This review moves beyond a critique of Cherry's study to incorporate a radical new way of thinking about organ commodification as a social justice issue. Part I provides a brief empirical overview of organ demand in the United States, offering an alternative perspective and introducing data illexamined in commodification debates. Part II challenges the notion that private ordering abandons liberal and egalitarian values in favor of individualism over communitarianism. It also acknowledges the limitations of private ordering and addresses how its more problematic features, including the abuse of power, might be avoided. Part III argues for a hybrid system that reorders regulation of intimate spaces. It proposes a system that allows incentives to coincide with altruistic donation. Finally, Part IV contends that the discussion of commodification needs to change in order to incorporate all members of society. Only after we change the discussion from whether or not to commodify to what degree of commodification is socially acceptable will this incorporation happen.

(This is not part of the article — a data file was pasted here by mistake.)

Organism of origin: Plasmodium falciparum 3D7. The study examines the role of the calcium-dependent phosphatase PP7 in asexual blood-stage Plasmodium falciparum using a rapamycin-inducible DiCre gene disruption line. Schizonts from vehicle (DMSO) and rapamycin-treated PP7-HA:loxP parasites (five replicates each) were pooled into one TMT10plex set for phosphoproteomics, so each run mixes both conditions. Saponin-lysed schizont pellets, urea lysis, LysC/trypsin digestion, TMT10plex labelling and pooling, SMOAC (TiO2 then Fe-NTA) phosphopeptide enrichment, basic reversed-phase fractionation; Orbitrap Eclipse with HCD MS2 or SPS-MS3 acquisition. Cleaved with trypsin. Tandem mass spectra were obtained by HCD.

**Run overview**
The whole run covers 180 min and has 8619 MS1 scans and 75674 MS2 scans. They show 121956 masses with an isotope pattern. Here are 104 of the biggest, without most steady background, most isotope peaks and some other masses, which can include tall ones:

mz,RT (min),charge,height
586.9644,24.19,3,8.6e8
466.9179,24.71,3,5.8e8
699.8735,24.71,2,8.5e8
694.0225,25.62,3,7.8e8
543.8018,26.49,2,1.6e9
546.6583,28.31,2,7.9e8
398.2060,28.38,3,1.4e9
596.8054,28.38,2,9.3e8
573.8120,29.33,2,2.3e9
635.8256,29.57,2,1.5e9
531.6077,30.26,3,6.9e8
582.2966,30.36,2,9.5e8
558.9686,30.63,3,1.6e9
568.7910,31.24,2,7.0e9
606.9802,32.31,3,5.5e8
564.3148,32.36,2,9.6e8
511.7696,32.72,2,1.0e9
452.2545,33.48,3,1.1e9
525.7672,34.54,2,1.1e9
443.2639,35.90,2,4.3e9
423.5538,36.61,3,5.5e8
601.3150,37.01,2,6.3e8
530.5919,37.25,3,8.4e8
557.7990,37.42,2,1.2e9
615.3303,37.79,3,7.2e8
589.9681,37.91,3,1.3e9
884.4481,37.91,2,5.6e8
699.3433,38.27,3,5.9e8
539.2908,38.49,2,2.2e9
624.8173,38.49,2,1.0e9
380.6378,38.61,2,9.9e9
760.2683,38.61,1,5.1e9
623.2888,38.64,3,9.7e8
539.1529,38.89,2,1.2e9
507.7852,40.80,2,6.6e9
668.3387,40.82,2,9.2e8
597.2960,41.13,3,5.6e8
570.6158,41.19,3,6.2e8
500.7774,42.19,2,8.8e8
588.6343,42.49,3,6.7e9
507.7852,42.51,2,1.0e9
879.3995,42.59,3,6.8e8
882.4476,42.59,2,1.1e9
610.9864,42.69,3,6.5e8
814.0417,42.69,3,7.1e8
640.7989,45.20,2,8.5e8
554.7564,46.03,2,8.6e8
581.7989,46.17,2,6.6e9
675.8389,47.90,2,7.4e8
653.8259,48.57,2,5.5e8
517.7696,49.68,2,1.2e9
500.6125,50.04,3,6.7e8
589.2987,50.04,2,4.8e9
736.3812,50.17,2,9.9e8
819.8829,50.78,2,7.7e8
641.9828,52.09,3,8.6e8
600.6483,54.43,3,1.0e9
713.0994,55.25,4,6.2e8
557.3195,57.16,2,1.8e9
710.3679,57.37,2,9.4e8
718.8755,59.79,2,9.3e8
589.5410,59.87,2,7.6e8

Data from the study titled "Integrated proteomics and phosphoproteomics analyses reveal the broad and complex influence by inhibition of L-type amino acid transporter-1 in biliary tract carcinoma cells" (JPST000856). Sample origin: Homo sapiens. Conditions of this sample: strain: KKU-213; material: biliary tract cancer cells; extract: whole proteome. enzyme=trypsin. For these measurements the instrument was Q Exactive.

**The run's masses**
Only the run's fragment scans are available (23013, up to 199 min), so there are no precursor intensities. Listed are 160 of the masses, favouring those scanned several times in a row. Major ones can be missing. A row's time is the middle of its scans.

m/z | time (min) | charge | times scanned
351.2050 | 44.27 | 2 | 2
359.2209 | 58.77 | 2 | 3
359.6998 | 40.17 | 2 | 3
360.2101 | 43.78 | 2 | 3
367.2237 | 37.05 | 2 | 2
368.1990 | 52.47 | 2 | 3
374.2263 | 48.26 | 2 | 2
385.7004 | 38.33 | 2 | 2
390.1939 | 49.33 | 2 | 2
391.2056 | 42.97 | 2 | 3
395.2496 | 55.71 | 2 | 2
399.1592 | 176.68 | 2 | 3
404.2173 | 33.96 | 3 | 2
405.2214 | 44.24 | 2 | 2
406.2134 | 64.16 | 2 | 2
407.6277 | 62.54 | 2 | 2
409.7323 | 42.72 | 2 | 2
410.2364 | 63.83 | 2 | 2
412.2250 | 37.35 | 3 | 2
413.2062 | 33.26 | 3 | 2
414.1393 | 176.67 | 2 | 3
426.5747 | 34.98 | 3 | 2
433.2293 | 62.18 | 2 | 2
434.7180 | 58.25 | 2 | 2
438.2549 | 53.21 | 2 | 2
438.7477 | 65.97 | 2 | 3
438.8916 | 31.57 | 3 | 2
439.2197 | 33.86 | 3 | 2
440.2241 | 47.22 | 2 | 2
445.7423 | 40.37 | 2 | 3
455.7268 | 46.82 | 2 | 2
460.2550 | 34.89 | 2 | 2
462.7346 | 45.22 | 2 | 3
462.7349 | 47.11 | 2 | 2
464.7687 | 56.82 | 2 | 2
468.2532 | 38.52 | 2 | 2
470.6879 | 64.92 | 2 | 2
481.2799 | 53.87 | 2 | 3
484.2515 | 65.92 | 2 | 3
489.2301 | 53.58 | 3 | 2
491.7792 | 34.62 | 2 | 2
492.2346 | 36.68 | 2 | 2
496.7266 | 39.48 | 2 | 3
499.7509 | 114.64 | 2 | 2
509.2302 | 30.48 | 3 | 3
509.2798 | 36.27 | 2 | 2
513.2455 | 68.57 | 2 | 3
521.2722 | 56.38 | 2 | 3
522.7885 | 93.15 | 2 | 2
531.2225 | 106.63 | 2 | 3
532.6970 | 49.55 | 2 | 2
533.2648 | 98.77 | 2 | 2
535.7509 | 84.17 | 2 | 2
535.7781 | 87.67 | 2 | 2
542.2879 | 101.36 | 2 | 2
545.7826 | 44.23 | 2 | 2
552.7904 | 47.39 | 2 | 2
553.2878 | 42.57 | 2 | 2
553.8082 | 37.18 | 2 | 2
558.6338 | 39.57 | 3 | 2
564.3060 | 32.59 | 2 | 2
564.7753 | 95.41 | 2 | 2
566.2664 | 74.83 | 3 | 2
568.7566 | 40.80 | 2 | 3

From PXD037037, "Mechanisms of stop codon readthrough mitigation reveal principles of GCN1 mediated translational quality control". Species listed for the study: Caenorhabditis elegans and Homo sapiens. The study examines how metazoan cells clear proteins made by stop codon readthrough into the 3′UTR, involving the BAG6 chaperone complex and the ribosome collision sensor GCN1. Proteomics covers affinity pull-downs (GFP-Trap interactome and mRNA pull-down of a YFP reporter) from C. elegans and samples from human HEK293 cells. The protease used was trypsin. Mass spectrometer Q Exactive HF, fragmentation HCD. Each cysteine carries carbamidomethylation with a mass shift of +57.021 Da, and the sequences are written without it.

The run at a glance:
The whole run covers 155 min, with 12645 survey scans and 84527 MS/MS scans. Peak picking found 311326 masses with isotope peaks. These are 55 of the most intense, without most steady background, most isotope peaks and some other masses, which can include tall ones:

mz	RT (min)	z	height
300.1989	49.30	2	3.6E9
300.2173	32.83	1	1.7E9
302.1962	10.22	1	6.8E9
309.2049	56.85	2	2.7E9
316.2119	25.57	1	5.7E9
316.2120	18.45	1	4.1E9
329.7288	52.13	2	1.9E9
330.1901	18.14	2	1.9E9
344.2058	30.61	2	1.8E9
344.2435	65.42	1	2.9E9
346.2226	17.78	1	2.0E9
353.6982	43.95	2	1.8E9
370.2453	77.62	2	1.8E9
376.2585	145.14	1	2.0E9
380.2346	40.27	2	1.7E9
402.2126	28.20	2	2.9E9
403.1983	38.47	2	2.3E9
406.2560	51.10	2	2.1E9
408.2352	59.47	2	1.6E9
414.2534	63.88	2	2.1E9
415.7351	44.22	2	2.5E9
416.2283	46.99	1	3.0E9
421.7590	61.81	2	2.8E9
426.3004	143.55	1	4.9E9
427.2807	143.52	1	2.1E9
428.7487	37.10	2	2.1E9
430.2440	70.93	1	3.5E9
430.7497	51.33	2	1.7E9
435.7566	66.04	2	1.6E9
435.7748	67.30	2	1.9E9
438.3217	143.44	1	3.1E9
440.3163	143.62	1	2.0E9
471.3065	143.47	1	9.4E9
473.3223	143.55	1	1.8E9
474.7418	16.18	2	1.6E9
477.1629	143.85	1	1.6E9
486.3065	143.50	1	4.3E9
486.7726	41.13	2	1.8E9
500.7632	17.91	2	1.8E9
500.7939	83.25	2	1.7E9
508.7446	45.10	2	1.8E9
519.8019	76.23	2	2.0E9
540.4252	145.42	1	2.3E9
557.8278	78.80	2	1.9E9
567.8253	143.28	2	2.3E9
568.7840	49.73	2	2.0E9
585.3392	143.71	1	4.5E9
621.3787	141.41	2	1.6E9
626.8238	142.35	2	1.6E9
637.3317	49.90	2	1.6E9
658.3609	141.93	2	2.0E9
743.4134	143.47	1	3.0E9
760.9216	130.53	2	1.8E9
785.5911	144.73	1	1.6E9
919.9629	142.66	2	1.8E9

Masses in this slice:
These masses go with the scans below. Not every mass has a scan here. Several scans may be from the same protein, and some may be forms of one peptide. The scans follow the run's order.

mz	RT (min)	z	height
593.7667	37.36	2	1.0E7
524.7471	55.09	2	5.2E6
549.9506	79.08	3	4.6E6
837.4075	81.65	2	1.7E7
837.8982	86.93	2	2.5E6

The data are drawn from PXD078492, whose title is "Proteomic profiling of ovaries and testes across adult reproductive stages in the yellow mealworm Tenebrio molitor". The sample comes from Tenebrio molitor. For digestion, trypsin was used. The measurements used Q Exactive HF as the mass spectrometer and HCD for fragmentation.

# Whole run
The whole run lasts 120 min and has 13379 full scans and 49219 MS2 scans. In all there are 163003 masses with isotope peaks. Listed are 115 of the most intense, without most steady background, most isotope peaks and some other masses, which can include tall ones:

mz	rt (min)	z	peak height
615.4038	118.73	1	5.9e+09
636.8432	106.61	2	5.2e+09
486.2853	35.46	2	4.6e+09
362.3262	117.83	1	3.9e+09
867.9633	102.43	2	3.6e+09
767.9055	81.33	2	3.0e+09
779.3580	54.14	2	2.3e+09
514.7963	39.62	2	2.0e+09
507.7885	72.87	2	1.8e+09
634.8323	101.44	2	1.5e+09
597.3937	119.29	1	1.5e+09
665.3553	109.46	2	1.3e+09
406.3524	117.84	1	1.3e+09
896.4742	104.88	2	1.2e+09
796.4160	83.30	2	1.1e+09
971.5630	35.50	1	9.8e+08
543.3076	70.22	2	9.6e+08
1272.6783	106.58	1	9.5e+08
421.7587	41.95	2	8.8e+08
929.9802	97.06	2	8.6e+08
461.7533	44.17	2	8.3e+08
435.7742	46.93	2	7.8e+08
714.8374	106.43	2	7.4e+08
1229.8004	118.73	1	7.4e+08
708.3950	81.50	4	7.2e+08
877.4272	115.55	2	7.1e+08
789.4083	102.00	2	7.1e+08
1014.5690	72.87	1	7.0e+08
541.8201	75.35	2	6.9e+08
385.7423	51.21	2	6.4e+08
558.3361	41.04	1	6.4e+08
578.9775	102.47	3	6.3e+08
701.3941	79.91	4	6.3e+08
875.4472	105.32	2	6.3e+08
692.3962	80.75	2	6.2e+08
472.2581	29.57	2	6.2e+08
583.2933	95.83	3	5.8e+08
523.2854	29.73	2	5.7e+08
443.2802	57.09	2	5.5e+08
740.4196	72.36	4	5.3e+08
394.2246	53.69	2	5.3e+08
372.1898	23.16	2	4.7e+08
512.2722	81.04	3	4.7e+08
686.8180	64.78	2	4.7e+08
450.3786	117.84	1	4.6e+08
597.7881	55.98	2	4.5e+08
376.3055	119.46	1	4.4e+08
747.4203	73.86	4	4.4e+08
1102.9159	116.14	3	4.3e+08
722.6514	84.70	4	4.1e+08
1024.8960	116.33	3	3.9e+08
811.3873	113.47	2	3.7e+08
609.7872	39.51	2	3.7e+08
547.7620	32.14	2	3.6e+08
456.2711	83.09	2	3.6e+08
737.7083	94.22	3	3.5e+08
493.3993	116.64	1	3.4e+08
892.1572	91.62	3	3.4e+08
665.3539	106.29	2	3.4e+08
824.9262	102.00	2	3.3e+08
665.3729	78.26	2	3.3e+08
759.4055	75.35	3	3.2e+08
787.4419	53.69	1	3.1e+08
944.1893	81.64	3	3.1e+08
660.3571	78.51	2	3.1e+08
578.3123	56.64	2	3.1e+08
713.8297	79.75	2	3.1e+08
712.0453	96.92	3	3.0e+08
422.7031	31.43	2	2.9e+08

Private Ordering and Intimate Spaces: Why the Ability to Negotiate is Non-Negotiable,
Mich. L. Rev.
Available at: http://repository.law.umich.edu/mlr/vol105/iss6/22